Holidays for me have always been about family and food. A time to relax, catch-up with loved ones and eat good food. When it’s our turn to cook, my husband and I take time to plan the menu. A central part of our meals are vegetables and fresh fruits but we have also learnt over the years that a good meal needs fresh ingredients, all procured as close to the preparation of the meal as possible.
Sri Lanka has not disappointed in its array of fruits and vegetables. I am still discovering the names of many; some of which I will never be able to pronounce for sure. Despite that, I love eating them!
Amongst my favourites are papaya, mangoes and kankun, the last for which I share a passion with my two pet turtles. But getting these vegetables and fruits from the same supplier on a constant basis is a challenge. Even common produce like onions, tomatoes, and cucumbers can be discoloured or squishy – not at all appetizing or conducive for a salad or other such type of fresh dish.
The price, of course, is the same whatever the quality. Fresh produce can be expensive, and regularly buying a variety of fruits and vegetables does strain the budgets of many families in Sri Lanka. Needless to say, this shouldn’t be the case in a country with such rich soils and plentiful sunshine.
The question of access to fresh and healthy food goes beyond our holiday tables. According to the World Health Organisation, 1 in 5 premature deaths in Sri Lanka are due to a non-communicable disease (NCD) such as diabetes, cardiovascular disease or cancer. Tobacco use, unhealthy diets, harmful use of alcohol and physical inactivity have all been identified as risk factors.
Agriculture and Rural Development
Bhutan is a challenging environment in which to develop commercial agriculture. The country has limited areas for agriculture, and its geography and road conditions make logistics and market access costly.
Therefore, commercial agriculture is critical to increase productivity, which will help create jobs and access to more and better food. This can be achieved not only through focusing on high-value products and investing in traditional infrastructure such as irrigation, but also through using information and communication technology (ICT). Based in eastern Bhutan, Mountain Hazelnuts has developed innovative uses of ICT for its commercial agriculture operations.
In Bangladesh, chronic and acute malnutrition are higher than the World Health Organization’s (WHO) thresholds for public health emergencies—it is one of 14 countries where eighty percent of the world’s stunted children live.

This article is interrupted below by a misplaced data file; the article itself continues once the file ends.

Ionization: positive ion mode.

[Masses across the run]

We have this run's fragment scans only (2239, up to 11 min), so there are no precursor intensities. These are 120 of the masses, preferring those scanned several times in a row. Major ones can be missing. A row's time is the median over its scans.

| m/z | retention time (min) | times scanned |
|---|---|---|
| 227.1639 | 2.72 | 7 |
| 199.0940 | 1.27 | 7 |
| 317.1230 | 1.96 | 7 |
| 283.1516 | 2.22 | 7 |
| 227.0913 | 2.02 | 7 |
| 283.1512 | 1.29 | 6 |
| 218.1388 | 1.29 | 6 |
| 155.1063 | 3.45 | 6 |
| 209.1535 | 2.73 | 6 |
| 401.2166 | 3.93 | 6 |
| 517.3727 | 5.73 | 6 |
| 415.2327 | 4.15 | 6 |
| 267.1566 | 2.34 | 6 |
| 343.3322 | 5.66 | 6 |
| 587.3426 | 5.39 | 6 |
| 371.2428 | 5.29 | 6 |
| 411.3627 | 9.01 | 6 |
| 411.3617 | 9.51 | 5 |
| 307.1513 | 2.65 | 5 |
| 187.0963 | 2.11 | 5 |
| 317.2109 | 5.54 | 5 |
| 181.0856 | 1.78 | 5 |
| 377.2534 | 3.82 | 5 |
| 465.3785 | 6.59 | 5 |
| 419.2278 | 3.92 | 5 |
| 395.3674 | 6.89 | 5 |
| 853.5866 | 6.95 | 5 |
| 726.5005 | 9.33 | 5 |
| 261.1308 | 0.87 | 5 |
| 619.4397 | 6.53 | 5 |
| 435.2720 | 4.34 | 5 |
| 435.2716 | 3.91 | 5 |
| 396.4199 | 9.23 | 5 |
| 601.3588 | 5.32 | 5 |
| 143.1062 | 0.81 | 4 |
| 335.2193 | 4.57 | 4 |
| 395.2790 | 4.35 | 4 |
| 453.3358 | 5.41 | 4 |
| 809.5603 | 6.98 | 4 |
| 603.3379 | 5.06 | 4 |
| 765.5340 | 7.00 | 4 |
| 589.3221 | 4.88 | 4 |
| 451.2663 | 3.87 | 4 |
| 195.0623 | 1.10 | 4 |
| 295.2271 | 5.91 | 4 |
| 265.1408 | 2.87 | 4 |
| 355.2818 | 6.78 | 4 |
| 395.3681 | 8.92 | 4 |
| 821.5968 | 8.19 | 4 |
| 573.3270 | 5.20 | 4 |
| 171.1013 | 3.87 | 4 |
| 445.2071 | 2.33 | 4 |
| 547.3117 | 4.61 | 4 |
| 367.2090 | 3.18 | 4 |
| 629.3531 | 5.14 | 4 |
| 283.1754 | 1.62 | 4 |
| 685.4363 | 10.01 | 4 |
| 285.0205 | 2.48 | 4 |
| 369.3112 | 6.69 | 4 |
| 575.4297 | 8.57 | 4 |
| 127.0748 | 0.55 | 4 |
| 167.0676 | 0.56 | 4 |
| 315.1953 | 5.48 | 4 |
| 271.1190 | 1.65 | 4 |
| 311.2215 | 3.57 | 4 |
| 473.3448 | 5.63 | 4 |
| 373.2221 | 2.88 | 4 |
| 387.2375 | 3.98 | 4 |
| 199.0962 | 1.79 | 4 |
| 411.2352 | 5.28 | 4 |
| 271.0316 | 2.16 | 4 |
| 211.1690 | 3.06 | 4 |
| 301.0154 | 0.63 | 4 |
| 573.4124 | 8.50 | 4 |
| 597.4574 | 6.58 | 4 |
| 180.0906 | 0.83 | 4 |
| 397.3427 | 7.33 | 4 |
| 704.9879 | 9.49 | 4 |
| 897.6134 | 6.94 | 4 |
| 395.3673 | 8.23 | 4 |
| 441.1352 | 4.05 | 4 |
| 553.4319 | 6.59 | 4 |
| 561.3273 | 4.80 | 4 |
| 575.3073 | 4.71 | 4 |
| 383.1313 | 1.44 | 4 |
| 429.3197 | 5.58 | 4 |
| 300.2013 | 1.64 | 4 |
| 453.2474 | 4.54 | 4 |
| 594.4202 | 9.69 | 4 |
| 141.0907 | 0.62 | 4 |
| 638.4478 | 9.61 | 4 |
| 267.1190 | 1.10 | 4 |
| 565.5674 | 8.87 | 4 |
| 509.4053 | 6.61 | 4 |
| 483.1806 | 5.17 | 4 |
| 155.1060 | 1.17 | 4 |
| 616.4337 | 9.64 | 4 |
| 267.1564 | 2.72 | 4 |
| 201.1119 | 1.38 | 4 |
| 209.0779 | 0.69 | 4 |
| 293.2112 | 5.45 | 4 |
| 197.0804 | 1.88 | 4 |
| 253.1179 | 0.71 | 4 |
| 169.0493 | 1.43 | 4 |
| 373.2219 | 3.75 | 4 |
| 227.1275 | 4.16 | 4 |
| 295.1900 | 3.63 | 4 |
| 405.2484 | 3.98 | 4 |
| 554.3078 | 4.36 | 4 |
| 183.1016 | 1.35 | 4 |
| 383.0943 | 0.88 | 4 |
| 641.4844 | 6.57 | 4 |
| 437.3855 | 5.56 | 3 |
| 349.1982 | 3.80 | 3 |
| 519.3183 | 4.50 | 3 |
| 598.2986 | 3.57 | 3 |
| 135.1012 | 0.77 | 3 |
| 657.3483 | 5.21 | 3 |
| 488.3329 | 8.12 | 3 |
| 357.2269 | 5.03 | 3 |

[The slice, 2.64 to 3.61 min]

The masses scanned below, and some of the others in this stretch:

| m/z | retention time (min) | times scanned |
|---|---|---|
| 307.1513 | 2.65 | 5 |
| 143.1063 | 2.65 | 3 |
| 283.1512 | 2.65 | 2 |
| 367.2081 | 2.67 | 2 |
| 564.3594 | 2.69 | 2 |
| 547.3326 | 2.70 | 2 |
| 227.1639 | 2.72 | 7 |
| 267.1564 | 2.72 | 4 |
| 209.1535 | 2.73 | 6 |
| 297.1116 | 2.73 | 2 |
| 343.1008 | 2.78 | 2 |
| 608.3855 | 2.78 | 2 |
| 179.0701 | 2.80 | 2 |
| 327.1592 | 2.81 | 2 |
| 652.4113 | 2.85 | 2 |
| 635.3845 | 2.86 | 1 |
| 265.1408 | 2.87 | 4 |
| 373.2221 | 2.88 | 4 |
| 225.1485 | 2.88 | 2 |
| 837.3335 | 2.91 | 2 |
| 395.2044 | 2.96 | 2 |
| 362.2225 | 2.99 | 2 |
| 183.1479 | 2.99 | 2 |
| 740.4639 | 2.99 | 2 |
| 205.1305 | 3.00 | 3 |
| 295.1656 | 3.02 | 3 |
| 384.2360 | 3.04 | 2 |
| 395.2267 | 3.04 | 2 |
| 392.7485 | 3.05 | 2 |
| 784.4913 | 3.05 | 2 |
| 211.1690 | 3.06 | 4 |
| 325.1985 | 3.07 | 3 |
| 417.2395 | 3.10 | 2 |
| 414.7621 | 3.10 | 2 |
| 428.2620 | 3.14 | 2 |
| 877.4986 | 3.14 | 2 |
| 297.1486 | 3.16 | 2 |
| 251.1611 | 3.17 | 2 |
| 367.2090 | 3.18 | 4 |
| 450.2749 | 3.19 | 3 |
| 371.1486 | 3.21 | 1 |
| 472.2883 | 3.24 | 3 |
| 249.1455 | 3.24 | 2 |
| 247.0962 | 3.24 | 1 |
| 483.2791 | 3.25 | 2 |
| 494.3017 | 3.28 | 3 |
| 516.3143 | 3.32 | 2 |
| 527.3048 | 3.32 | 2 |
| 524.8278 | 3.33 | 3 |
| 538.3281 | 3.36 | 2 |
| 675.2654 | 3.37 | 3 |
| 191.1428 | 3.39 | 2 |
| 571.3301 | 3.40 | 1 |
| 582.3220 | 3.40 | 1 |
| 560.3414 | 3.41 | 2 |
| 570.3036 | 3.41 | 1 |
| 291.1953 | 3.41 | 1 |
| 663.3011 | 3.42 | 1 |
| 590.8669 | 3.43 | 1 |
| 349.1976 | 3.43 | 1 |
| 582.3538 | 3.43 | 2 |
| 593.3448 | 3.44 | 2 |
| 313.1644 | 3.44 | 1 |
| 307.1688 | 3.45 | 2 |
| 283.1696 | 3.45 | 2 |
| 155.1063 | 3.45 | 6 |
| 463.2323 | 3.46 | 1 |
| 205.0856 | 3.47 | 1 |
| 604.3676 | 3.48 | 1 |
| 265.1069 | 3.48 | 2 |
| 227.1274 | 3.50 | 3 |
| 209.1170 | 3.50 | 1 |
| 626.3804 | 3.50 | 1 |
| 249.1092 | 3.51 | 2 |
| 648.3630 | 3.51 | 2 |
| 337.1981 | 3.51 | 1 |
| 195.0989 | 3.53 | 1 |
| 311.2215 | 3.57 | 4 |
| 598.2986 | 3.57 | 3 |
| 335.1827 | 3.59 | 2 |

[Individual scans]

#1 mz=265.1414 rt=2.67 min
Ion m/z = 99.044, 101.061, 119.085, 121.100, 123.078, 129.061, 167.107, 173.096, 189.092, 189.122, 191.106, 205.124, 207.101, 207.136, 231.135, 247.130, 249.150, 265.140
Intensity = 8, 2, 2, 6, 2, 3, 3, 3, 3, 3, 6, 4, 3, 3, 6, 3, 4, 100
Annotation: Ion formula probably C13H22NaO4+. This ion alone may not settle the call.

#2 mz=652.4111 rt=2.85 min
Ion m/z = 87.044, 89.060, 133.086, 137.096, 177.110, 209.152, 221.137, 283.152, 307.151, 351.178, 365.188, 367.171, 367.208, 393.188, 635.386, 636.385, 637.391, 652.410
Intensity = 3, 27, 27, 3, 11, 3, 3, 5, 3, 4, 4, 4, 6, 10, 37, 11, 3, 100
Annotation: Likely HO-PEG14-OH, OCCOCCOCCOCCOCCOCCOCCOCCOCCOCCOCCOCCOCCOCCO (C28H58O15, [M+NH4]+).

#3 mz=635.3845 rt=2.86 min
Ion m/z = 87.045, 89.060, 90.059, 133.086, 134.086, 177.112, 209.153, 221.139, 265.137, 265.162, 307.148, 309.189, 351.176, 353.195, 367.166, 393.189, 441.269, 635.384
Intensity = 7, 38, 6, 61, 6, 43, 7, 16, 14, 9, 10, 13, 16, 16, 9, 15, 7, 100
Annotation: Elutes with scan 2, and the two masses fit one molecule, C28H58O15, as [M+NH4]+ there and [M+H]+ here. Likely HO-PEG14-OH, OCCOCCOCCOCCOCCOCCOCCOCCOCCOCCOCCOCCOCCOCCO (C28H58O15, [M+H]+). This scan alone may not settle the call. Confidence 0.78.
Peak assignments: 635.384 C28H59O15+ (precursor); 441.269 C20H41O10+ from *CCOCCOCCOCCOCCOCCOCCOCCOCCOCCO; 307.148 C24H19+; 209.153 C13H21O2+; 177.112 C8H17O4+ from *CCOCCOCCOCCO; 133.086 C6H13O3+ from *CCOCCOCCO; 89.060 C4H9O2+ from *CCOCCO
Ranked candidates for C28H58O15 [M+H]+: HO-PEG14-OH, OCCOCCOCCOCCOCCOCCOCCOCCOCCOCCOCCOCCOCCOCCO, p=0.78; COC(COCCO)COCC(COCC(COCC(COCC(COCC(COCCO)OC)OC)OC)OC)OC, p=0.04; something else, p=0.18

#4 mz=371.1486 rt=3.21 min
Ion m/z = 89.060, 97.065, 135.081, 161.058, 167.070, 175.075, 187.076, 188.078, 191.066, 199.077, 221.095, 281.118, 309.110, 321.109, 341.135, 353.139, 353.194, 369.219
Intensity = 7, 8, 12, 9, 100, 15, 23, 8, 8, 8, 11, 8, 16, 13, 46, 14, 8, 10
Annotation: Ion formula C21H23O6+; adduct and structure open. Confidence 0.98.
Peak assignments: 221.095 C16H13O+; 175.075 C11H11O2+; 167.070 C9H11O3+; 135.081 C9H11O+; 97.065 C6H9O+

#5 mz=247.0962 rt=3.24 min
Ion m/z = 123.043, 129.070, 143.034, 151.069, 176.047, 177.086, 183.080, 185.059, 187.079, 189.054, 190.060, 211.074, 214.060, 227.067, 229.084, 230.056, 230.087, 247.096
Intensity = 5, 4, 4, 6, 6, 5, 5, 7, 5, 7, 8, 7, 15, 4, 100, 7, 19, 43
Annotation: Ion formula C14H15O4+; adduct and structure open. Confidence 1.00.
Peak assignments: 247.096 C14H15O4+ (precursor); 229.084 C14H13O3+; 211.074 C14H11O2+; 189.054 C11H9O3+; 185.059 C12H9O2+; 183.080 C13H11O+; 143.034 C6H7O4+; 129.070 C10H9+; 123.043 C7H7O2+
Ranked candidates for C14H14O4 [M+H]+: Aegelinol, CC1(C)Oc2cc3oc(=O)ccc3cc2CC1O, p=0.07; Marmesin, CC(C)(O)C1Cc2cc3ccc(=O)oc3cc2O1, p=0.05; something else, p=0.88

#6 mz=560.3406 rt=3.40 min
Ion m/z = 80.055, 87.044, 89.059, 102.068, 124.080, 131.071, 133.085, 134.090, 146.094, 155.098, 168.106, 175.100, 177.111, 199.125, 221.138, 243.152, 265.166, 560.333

Food insecurity remains a critical concern, especially in the Chittagong Hill Tracts (CHT).
Located in the southeastern part of Bangladesh, CHT is home to 1.7 million people, of whom, about a third are indigenous communities living in the hills. The economy is heavily dependent on agriculture, but farming is difficult because of the steep and rugged terrain.
With support from the South Asia Food and Nutrition Security Initiative (SAFANSI), the Manusher Jonno Foundation (MJF) conducted a food and nutrition analysis which finds that more than 60% of the population in CHT migrates during April – July when food becomes harder to procure.
Based on these findings, MJF helped raise awareness through nutrition educational materials and training. The foundation staff also formed courtyard theatres with local youth to deliver nutrition messages, expanded food banks with nutritious and dry food items, and popularized the concept of a “one dish nutritious meal” through focal persons or “nutrition agents” among these communities.
Earth’s landscape has been subjected to both natural and anthropogenic fires for millions of years.
Natural, lightning-caused fires are known to have occurred in geological time continuously at least since the late Silurian epoch, 400 million years ago, and have shaped the evolution of plant communities.
Hominids have used controlled fire as a tool to transform the landscape since about 700,000 years ago. These hominids were Homo erectus, ancestors of modern humans. Paleofire scientists, biogeographers and anthropologists all agree that hominid use of fire for various purposes has extensively transformed the vegetation of Earth over this period.
The nature of Earth’s modern-day biomes would be substantially different if there had been no fires at all. William Bond and colleagues (2005) used a Dynamic Global Vegetation Model to simulate the area under closed forest with and without fire. They estimated that in the absence of fire, the area of closed forest would double from the present 27% to 56% of present vegetated area, with corresponding increase in biomass and carbon stocks. This would be at the expense of C4 grasslands and certain types of shrub-land in cooler climates.
According to a recent study published in Science Advances, climate change is projected to hit South Asia especially hard.